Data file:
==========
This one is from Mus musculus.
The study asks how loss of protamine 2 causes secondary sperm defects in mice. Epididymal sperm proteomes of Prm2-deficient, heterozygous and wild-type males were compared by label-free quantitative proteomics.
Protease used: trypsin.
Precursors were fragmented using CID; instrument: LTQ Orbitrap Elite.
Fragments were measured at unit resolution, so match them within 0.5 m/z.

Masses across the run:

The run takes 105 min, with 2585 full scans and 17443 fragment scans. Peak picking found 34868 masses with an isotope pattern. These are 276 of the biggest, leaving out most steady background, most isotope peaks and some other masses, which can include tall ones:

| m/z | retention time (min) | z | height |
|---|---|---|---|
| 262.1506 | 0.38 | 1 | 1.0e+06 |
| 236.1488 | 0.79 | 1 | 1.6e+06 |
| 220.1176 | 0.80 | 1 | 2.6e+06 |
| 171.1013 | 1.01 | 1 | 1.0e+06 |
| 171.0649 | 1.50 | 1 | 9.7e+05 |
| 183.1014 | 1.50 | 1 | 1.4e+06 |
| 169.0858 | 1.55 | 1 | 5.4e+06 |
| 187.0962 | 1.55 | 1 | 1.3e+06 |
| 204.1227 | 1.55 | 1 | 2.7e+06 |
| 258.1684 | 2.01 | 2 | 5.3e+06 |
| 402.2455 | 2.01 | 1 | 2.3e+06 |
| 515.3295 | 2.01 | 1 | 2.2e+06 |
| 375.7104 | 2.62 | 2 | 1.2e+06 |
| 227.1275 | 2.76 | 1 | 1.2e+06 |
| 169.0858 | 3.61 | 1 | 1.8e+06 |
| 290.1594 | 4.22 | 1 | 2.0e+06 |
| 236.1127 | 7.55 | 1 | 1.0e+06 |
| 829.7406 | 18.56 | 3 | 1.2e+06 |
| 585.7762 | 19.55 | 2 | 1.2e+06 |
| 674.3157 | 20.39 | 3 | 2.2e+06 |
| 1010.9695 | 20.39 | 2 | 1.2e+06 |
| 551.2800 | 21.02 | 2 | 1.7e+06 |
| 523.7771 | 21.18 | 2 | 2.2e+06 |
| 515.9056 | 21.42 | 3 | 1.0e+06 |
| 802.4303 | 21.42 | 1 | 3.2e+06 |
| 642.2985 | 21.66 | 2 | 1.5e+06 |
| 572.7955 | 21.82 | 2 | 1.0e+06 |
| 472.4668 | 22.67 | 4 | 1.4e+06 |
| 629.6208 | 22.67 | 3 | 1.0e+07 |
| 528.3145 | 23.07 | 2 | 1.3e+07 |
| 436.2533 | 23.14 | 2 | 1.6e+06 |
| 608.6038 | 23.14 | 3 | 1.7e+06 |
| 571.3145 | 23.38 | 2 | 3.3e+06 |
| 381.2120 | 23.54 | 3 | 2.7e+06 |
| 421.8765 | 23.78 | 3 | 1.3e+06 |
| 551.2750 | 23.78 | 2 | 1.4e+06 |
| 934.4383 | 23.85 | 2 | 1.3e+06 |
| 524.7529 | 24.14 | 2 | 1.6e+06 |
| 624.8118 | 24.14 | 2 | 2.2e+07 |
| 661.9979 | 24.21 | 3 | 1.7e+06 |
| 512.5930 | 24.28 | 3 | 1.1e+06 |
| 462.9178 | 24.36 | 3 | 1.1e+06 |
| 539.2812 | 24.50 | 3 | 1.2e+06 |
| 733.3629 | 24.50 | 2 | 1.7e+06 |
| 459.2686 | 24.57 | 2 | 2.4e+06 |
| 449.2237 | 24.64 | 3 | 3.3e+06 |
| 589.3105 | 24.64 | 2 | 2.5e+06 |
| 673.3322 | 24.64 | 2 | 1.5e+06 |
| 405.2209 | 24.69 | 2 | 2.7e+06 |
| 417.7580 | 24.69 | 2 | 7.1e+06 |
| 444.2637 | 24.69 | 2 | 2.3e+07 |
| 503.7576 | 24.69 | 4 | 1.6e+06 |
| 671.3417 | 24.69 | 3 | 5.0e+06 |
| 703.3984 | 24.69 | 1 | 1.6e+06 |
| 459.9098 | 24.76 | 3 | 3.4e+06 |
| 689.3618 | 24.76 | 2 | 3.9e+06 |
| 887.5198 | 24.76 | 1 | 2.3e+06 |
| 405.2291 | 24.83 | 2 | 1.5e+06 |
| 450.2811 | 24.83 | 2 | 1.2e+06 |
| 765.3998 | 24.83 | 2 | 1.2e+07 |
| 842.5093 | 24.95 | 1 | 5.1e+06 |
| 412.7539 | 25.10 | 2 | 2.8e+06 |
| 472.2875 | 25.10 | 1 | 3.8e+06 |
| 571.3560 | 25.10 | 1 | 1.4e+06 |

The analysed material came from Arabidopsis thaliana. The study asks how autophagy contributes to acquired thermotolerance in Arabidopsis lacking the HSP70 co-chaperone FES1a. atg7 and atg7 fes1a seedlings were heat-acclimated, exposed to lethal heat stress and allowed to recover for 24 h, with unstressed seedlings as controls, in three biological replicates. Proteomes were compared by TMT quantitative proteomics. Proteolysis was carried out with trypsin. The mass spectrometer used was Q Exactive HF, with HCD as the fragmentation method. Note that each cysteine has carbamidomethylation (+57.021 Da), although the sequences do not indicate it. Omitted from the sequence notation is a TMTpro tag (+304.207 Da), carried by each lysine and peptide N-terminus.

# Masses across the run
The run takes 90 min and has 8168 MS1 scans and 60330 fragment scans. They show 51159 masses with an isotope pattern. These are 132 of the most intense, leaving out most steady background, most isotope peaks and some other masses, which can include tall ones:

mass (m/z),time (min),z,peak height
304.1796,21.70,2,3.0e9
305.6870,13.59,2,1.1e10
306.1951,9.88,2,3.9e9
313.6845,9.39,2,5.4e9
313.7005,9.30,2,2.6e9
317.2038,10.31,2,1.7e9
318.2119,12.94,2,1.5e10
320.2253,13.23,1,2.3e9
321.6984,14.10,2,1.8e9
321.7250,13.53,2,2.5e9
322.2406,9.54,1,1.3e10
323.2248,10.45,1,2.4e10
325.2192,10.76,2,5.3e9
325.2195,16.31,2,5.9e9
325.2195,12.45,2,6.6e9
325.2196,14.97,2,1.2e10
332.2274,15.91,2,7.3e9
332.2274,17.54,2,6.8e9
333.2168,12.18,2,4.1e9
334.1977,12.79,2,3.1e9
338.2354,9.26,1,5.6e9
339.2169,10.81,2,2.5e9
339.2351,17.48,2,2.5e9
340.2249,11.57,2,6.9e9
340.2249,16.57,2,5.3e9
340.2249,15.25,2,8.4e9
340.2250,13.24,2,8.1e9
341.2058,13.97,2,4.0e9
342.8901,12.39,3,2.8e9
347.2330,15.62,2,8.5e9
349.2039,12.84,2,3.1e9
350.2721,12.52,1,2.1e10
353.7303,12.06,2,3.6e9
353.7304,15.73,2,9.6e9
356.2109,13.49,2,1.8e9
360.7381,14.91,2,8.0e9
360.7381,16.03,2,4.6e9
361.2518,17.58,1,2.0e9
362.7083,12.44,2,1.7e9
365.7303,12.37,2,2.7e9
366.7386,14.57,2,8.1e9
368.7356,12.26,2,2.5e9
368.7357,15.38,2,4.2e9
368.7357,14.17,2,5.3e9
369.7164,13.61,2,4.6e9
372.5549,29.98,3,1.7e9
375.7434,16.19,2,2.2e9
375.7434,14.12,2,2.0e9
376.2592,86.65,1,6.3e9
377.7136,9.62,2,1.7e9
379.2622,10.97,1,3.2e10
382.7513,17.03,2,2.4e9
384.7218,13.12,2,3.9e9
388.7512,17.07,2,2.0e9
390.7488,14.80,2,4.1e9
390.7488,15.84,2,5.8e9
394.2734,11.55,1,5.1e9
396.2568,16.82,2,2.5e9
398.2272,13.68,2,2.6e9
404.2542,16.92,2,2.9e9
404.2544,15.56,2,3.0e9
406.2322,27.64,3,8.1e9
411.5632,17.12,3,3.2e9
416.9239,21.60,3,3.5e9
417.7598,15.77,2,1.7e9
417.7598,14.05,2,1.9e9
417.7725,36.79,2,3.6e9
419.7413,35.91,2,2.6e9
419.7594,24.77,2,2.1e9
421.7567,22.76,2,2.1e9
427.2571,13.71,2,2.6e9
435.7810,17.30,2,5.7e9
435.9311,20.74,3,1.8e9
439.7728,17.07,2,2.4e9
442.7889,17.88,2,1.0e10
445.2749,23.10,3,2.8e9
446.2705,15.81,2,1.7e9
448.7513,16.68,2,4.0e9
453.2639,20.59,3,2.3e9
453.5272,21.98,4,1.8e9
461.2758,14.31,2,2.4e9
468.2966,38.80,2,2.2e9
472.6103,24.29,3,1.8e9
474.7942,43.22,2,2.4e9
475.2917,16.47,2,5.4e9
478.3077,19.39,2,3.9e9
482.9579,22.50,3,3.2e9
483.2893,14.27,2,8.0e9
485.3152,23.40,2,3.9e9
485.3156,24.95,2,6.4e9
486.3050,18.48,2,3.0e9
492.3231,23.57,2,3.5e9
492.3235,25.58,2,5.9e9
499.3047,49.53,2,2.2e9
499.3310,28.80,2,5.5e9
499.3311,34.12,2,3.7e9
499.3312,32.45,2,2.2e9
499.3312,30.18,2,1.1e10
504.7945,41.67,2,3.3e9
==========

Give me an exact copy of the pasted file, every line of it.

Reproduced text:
This one is from Mus musculus.
The study asks how loss of protamine 2 causes secondary sperm defects in mice. Epididymal sperm proteomes of Prm2-deficient, heterozygous and wild-type males were compared by label-free quantitative proteomics.
Protease used: trypsin.
Precursors were fragmented using CID; instrument: LTQ Orbitrap Elite.
Fragments were measured at unit resolution, so match them within 0.5 m/z.

Masses across the run:

The run takes 105 min, with 2585 full scans and 17443 fragment scans. Peak picking found 34868 masses with an isotope pattern. These are 276 of the biggest, leaving out most steady background, most isotope peaks and some other masses, which can include tall ones:

| m/z | retention time (min) | z | height |
|---|---|---|---|
| 262.1506 | 0.38 | 1 | 1.0e+06 |
| 236.1488 | 0.79 | 1 | 1.6e+06 |
| 220.1176 | 0.80 | 1 | 2.6e+06 |
| 171.1013 | 1.01 | 1 | 1.0e+06 |
| 171.0649 | 1.50 | 1 | 9.7e+05 |
| 183.1014 | 1.50 | 1 | 1.4e+06 |
| 169.0858 | 1.55 | 1 | 5.4e+06 |
| 187.0962 | 1.55 | 1 | 1.3e+06 |
| 204.1227 | 1.55 | 1 | 2.7e+06 |
| 258.1684 | 2.01 | 2 | 5.3e+06 |
| 402.2455 | 2.01 | 1 | 2.3e+06 |
| 515.3295 | 2.01 | 1 | 2.2e+06 |
| 375.7104 | 2.62 | 2 | 1.2e+06 |
| 227.1275 | 2.76 | 1 | 1.2e+06 |
| 169.0858 | 3.61 | 1 | 1.8e+06 |
| 290.1594 | 4.22 | 1 | 2.0e+06 |
| 236.1127 | 7.55 | 1 | 1.0e+06 |
| 829.7406 | 18.56 | 3 | 1.2e+06 |
| 585.7762 | 19.55 | 2 | 1.2e+06 |
| 674.3157 | 20.39 | 3 | 2.2e+06 |
| 1010.9695 | 20.39 | 2 | 1.2e+06 |
| 551.2800 | 21.02 | 2 | 1.7e+06 |
| 523.7771 | 21.18 | 2 | 2.2e+06 |
| 515.9056 | 21.42 | 3 | 1.0e+06 |
| 802.4303 | 21.42 | 1 | 3.2e+06 |
| 642.2985 | 21.66 | 2 | 1.5e+06 |
| 572.7955 | 21.82 | 2 | 1.0e+06 |
| 472.4668 | 22.67 | 4 | 1.4e+06 |
| 629.6208 | 22.67 | 3 | 1.0e+07 |
| 528.3145 | 23.07 | 2 | 1.3e+07 |
| 436.2533 | 23.14 | 2 | 1.6e+06 |
| 608.6038 | 23.14 | 3 | 1.7e+06 |
| 571.3145 | 23.38 | 2 | 3.3e+06 |
| 381.2120 | 23.54 | 3 | 2.7e+06 |
| 421.8765 | 23.78 | 3 | 1.3e+06 |
| 551.2750 | 23.78 | 2 | 1.4e+06 |
| 934.4383 | 23.85 | 2 | 1.3e+06 |
| 524.7529 | 24.14 | 2 | 1.6e+06 |
| 624.8118 | 24.14 | 2 | 2.2e+07 |
| 661.9979 | 24.21 | 3 | 1.7e+06 |
| 512.5930 | 24.28 | 3 | 1.1e+06 |
| 462.9178 | 24.36 | 3 | 1.1e+06 |
| 539.2812 | 24.50 | 3 | 1.2e+06 |
| 733.3629 | 24.50 | 2 | 1.7e+06 |
| 459.2686 | 24.57 | 2 | 2.4e+06 |
| 449.2237 | 24.64 | 3 | 3.3e+06 |
| 589.3105 | 24.64 | 2 | 2.5e+06 |
| 673.3322 | 24.64 | 2 | 1.5e+06 |
| 405.2209 | 24.69 | 2 | 2.7e+06 |
| 417.7580 | 24.69 | 2 | 7.1e+06 |
| 444.2637 | 24.69 | 2 | 2.3e+07 |
| 503.7576 | 24.69 | 4 | 1.6e+06 |
| 671.3417 | 24.69 | 3 | 5.0e+06 |
| 703.3984 | 24.69 | 1 | 1.6e+06 |
| 459.9098 | 24.76 | 3 | 3.4e+06 |
| 689.3618 | 24.76 | 2 | 3.9e+06 |
| 887.5198 | 24.76 | 1 | 2.3e+06 |
| 405.2291 | 24.83 | 2 | 1.5e+06 |
| 450.2811 | 24.83 | 2 | 1.2e+06 |
| 765.3998 | 24.83 | 2 | 1.2e+07 |
| 842.5093 | 24.95 | 1 | 5.1e+06 |
| 412.7539 | 25.10 | 2 | 2.8e+06 |
| 472.2875 | 25.10 | 1 | 3.8e+06 |
| 571.3560 | 25.10 | 1 | 1.4e+06 |

The analysed material came from Arabidopsis thaliana. The study asks how autophagy contributes to acquired thermotolerance in Arabidopsis lacking the HSP70 co-chaperone FES1a. atg7 and atg7 fes1a seedlings were heat-acclimated, exposed to lethal heat stress and allowed to recover for 24 h, with unstressed seedlings as controls, in three biological replicates. Proteomes were compared by TMT quantitative proteomics. Proteolysis was carried out with trypsin. The mass spectrometer used was Q Exactive HF, with HCD as the fragmentation method. Note that each cysteine has carbamidomethylation (+57.021 Da), although the sequences do not indicate it. Omitted from the sequence notation is a TMTpro tag (+304.207 Da), carried by each lysine and peptide N-terminus.

# Masses across the run
The run takes 90 min and has 8168 MS1 scans and 60330 fragment scans. They show 51159 masses with an isotope pattern. These are 132 of the most intense, leaving out most steady background, most isotope peaks and some other masses, which can include tall ones:

mass (m/z),time (min),z,peak height
304.1796,21.70,2,3.0e9
305.6870,13.59,2,1.1e10
306.1951,9.88,2,3.9e9
313.6845,9.39,2,5.4e9
313.7005,9.30,2,2.6e9
317.2038,10.31,2,1.7e9
318.2119,12.94,2,1.5e10
320.2253,13.23,1,2.3e9
321.6984,14.10,2,1.8e9
321.7250,13.53,2,2.5e9
322.2406,9.54,1,1.3e10
323.2248,10.45,1,2.4e10
325.2192,10.76,2,5.3e9
325.2195,16.31,2,5.9e9
325.2195,12.45,2,6.6e9
325.2196,14.97,2,1.2e10
332.2274,15.91,2,7.3e9
332.2274,17.54,2,6.8e9
333.2168,12.18,2,4.1e9
334.1977,12.79,2,3.1e9
338.2354,9.26,1,5.6e9
339.2169,10.81,2,2.5e9
339.2351,17.48,2,2.5e9
340.2249,11.57,2,6.9e9
340.2249,16.57,2,5.3e9
340.2249,15.25,2,8.4e9
340.2250,13.24,2,8.1e9
341.2058,13.97,2,4.0e9
342.8901,12.39,3,2.8e9
347.2330,15.62,2,8.5e9
349.2039,12.84,2,3.1e9
350.2721,12.52,1,2.1e10
353.7303,12.06,2,3.6e9
353.7304,15.73,2,9.6e9
356.2109,13.49,2,1.8e9
360.7381,14.91,2,8.0e9
360.7381,16.03,2,4.6e9
361.2518,17.58,1,2.0e9
362.7083,12.44,2,1.7e9
365.7303,12.37,2,2.7e9
366.7386,14.57,2,8.1e9
368.7356,12.26,2,2.5e9
368.7357,15.38,2,4.2e9
368.7357,14.17,2,5.3e9
369.7164,13.61,2,4.6e9
372.5549,29.98,3,1.7e9
375.7434,16.19,2,2.2e9
375.7434,14.12,2,2.0e9
376.2592,86.65,1,6.3e9
377.7136,9.62,2,1.7e9
379.2622,10.97,1,3.2e10
382.7513,17.03,2,2.4e9
384.7218,13.12,2,3.9e9
388.7512,17.07,2,2.0e9
390.7488,14.80,2,4.1e9
390.7488,15.84,2,5.8e9
394.2734,11.55,1,5.1e9
396.2568,16.82,2,2.5e9
398.2272,13.68,2,2.6e9
404.2542,16.92,2,2.9e9
404.2544,15.56,2,3.0e9
406.2322,27.64,3,8.1e9
411.5632,17.12,3,3.2e9
416.9239,21.60,3,3.5e9
417.7598,15.77,2,1.7e9
417.7598,14.05,2,1.9e9
417.7725,36.79,2,3.6e9
419.7413,35.91,2,2.6e9
419.7594,24.77,2,2.1e9
421.7567,22.76,2,2.1e9
427.2571,13.71,2,2.6e9
435.7810,17.30,2,5.7e9
435.9311,20.74,3,1.8e9
439.7728,17.07,2,2.4e9
442.7889,17.88,2,1.0e10
445.2749,23.10,3,2.8e9
446.2705,15.81,2,1.7e9
448.7513,16.68,2,4.0e9
453.2639,20.59,3,2.3e9
453.5272,21.98,4,1.8e9
461.2758,14.31,2,2.4e9
468.2966,38.80,2,2.2e9
472.6103,24.29,3,1.8e9
474.7942,43.22,2,2.4e9
475.2917,16.47,2,5.4e9
478.3077,19.39,2,3.9e9
482.9579,22.50,3,3.2e9
483.2893,14.27,2,8.0e9
485.3152,23.40,2,3.9e9
485.3156,24.95,2,6.4e9
486.3050,18.48,2,3.0e9
492.3231,23.57,2,3.5e9
492.3235,25.58,2,5.9e9
499.3047,49.53,2,2.2e9
499.3310,28.80,2,5.5e9
499.3311,34.12,2,3.7e9
499.3312,32.45,2,2.2e9
499.3312,30.18,2,1.1e10
504.7945,41.67,2,3.3e9